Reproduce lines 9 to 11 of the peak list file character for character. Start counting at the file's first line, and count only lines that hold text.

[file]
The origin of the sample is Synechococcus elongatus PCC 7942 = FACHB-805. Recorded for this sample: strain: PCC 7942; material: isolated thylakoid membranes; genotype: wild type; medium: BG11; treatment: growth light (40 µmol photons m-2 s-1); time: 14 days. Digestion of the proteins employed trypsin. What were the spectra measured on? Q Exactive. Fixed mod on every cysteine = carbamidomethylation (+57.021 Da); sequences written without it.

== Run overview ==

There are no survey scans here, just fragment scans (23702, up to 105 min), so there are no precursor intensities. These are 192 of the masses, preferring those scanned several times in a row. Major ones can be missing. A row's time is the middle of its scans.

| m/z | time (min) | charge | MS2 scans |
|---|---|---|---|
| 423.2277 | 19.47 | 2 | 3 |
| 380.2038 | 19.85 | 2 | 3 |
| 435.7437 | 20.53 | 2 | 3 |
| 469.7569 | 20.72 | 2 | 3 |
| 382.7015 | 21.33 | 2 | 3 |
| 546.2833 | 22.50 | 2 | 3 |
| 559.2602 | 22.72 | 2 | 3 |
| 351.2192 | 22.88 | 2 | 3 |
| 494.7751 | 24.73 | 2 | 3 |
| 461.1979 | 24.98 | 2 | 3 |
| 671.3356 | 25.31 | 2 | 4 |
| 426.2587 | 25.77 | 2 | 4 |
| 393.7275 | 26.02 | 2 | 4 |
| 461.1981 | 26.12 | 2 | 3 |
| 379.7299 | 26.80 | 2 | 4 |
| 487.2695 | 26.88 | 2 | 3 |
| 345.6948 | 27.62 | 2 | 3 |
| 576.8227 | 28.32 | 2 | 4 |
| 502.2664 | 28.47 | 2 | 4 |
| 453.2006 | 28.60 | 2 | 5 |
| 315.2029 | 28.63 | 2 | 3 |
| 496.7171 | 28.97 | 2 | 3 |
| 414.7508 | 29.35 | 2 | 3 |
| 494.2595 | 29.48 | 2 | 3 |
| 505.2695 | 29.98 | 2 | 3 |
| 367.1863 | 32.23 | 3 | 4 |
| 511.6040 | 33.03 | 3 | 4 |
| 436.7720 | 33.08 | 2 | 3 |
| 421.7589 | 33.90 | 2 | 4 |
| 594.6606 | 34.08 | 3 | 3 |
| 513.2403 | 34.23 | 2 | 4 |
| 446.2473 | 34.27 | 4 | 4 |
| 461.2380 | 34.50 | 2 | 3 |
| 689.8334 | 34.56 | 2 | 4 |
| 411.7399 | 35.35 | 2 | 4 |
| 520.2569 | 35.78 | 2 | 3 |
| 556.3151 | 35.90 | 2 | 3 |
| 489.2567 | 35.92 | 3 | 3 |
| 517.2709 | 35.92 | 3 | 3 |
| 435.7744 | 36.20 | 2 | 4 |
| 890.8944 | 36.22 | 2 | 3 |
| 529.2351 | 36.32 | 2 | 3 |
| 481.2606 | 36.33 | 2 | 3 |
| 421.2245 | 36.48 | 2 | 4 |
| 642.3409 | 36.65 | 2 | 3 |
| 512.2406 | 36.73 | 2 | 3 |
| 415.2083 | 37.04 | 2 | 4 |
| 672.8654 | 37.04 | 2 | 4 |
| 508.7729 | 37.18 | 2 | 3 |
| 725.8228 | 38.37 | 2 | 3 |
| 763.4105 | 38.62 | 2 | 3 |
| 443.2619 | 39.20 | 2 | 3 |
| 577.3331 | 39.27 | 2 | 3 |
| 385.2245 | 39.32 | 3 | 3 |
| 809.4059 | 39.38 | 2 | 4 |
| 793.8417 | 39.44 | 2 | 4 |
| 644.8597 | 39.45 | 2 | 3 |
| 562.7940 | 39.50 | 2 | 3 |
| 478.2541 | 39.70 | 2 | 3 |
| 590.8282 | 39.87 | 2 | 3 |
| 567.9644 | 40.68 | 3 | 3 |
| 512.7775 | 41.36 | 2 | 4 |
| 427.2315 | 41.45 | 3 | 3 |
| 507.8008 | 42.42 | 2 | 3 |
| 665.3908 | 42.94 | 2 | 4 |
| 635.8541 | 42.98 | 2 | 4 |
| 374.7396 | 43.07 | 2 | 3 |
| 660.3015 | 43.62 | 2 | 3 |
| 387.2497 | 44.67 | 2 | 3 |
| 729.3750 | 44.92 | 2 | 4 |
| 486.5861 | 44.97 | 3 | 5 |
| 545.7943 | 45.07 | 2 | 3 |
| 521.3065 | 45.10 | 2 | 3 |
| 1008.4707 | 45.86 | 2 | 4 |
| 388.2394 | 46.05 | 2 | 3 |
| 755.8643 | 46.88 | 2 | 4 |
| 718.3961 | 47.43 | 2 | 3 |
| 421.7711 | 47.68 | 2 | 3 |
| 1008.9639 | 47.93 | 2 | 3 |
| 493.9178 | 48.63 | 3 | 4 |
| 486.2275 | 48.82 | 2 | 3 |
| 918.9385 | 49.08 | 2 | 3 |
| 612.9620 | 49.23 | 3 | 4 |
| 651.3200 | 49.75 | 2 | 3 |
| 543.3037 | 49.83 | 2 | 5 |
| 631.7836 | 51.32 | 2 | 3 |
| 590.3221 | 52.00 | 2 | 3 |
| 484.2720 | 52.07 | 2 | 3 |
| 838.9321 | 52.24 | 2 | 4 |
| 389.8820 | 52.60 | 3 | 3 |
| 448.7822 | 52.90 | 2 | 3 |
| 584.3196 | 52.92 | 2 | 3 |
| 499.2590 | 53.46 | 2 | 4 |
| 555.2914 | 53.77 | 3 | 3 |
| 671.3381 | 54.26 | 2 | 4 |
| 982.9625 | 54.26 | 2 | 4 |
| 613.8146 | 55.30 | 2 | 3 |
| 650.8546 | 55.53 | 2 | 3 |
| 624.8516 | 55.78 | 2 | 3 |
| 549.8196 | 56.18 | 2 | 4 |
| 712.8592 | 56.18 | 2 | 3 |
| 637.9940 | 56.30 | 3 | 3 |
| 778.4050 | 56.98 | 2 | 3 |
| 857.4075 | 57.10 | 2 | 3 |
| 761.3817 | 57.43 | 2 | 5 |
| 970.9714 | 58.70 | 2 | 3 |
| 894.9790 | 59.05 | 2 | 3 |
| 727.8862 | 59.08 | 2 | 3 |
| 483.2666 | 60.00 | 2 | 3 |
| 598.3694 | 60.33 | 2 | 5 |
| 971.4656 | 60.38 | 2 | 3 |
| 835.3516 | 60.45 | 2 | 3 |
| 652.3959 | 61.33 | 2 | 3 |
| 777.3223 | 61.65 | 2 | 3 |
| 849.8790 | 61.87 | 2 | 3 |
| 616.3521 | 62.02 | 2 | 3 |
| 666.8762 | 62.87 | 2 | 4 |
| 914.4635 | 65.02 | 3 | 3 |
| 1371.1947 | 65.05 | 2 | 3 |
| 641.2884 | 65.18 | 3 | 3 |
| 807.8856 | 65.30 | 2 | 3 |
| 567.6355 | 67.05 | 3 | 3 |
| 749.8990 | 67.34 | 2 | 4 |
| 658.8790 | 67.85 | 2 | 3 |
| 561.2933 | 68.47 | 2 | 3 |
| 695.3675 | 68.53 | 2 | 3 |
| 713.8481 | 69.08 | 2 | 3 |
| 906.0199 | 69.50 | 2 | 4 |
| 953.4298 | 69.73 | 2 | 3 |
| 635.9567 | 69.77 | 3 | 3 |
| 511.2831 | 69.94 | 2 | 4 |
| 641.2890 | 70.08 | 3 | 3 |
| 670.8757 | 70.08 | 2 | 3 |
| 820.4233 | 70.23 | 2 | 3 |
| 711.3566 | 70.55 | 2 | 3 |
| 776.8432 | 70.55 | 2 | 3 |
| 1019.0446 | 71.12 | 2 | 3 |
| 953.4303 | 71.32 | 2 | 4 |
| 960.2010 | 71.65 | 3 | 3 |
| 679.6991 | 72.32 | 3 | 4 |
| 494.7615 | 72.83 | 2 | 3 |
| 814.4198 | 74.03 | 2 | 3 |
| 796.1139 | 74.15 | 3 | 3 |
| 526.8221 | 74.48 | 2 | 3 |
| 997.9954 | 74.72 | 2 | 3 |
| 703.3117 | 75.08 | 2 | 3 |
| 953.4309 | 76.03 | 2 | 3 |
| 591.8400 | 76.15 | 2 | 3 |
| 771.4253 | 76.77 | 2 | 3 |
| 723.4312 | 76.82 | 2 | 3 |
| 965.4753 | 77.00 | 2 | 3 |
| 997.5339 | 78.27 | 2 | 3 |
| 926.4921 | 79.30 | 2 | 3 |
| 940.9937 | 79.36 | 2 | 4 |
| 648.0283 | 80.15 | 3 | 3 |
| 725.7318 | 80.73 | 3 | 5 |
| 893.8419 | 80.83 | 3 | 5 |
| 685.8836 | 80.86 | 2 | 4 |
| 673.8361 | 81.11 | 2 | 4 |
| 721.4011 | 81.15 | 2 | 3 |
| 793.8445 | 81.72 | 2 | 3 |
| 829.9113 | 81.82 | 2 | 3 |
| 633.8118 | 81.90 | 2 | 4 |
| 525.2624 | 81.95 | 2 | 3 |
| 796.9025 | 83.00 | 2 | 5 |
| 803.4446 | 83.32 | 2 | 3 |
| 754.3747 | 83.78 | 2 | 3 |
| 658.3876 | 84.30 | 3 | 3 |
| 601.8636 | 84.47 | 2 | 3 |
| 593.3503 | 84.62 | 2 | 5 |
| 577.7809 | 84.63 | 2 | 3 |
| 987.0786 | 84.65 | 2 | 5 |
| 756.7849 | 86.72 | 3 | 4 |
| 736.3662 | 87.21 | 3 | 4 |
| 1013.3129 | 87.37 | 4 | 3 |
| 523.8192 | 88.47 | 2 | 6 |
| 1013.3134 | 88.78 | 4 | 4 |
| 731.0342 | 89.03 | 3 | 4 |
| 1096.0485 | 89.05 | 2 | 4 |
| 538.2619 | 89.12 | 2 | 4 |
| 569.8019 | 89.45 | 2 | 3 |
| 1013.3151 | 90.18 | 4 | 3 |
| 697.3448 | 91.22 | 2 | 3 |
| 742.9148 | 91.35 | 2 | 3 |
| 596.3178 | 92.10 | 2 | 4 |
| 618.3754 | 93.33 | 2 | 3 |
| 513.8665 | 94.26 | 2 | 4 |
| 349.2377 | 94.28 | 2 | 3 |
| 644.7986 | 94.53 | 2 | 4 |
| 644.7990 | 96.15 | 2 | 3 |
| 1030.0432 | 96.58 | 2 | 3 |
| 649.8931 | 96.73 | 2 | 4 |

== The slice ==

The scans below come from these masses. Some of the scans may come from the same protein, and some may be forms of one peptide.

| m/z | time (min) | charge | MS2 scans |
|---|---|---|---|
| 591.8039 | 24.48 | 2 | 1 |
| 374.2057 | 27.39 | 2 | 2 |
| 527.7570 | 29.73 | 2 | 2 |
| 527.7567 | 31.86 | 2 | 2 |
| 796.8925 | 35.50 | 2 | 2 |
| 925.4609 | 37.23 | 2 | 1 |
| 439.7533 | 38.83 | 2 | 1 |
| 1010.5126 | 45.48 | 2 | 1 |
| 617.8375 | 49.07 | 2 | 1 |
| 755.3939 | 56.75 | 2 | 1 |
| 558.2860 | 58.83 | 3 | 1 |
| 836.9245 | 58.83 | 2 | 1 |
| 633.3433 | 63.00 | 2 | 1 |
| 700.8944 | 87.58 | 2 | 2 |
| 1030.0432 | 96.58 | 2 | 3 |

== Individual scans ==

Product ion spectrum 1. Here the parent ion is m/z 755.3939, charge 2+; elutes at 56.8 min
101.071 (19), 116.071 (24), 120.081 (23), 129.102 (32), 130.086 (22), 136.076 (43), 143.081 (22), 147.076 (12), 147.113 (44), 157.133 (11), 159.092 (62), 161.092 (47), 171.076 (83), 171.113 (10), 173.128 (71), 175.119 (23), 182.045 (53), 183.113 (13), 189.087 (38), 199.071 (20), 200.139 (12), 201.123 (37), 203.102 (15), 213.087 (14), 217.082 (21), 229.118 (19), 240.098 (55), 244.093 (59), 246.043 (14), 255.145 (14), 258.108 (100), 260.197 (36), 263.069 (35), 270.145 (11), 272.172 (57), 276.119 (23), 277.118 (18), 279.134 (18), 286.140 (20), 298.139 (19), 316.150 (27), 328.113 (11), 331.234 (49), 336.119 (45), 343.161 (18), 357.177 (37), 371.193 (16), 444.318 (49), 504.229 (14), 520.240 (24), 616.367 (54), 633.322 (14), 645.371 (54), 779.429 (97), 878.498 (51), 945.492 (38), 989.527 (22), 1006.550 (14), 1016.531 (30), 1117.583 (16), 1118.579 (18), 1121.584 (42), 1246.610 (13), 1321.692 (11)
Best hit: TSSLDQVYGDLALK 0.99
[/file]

| 469.7569 | 20.72 | 2 | 3 |
| 382.7015 | 21.33 | 2 | 3 |
| 546.2833 | 22.50 | 2 | 3 |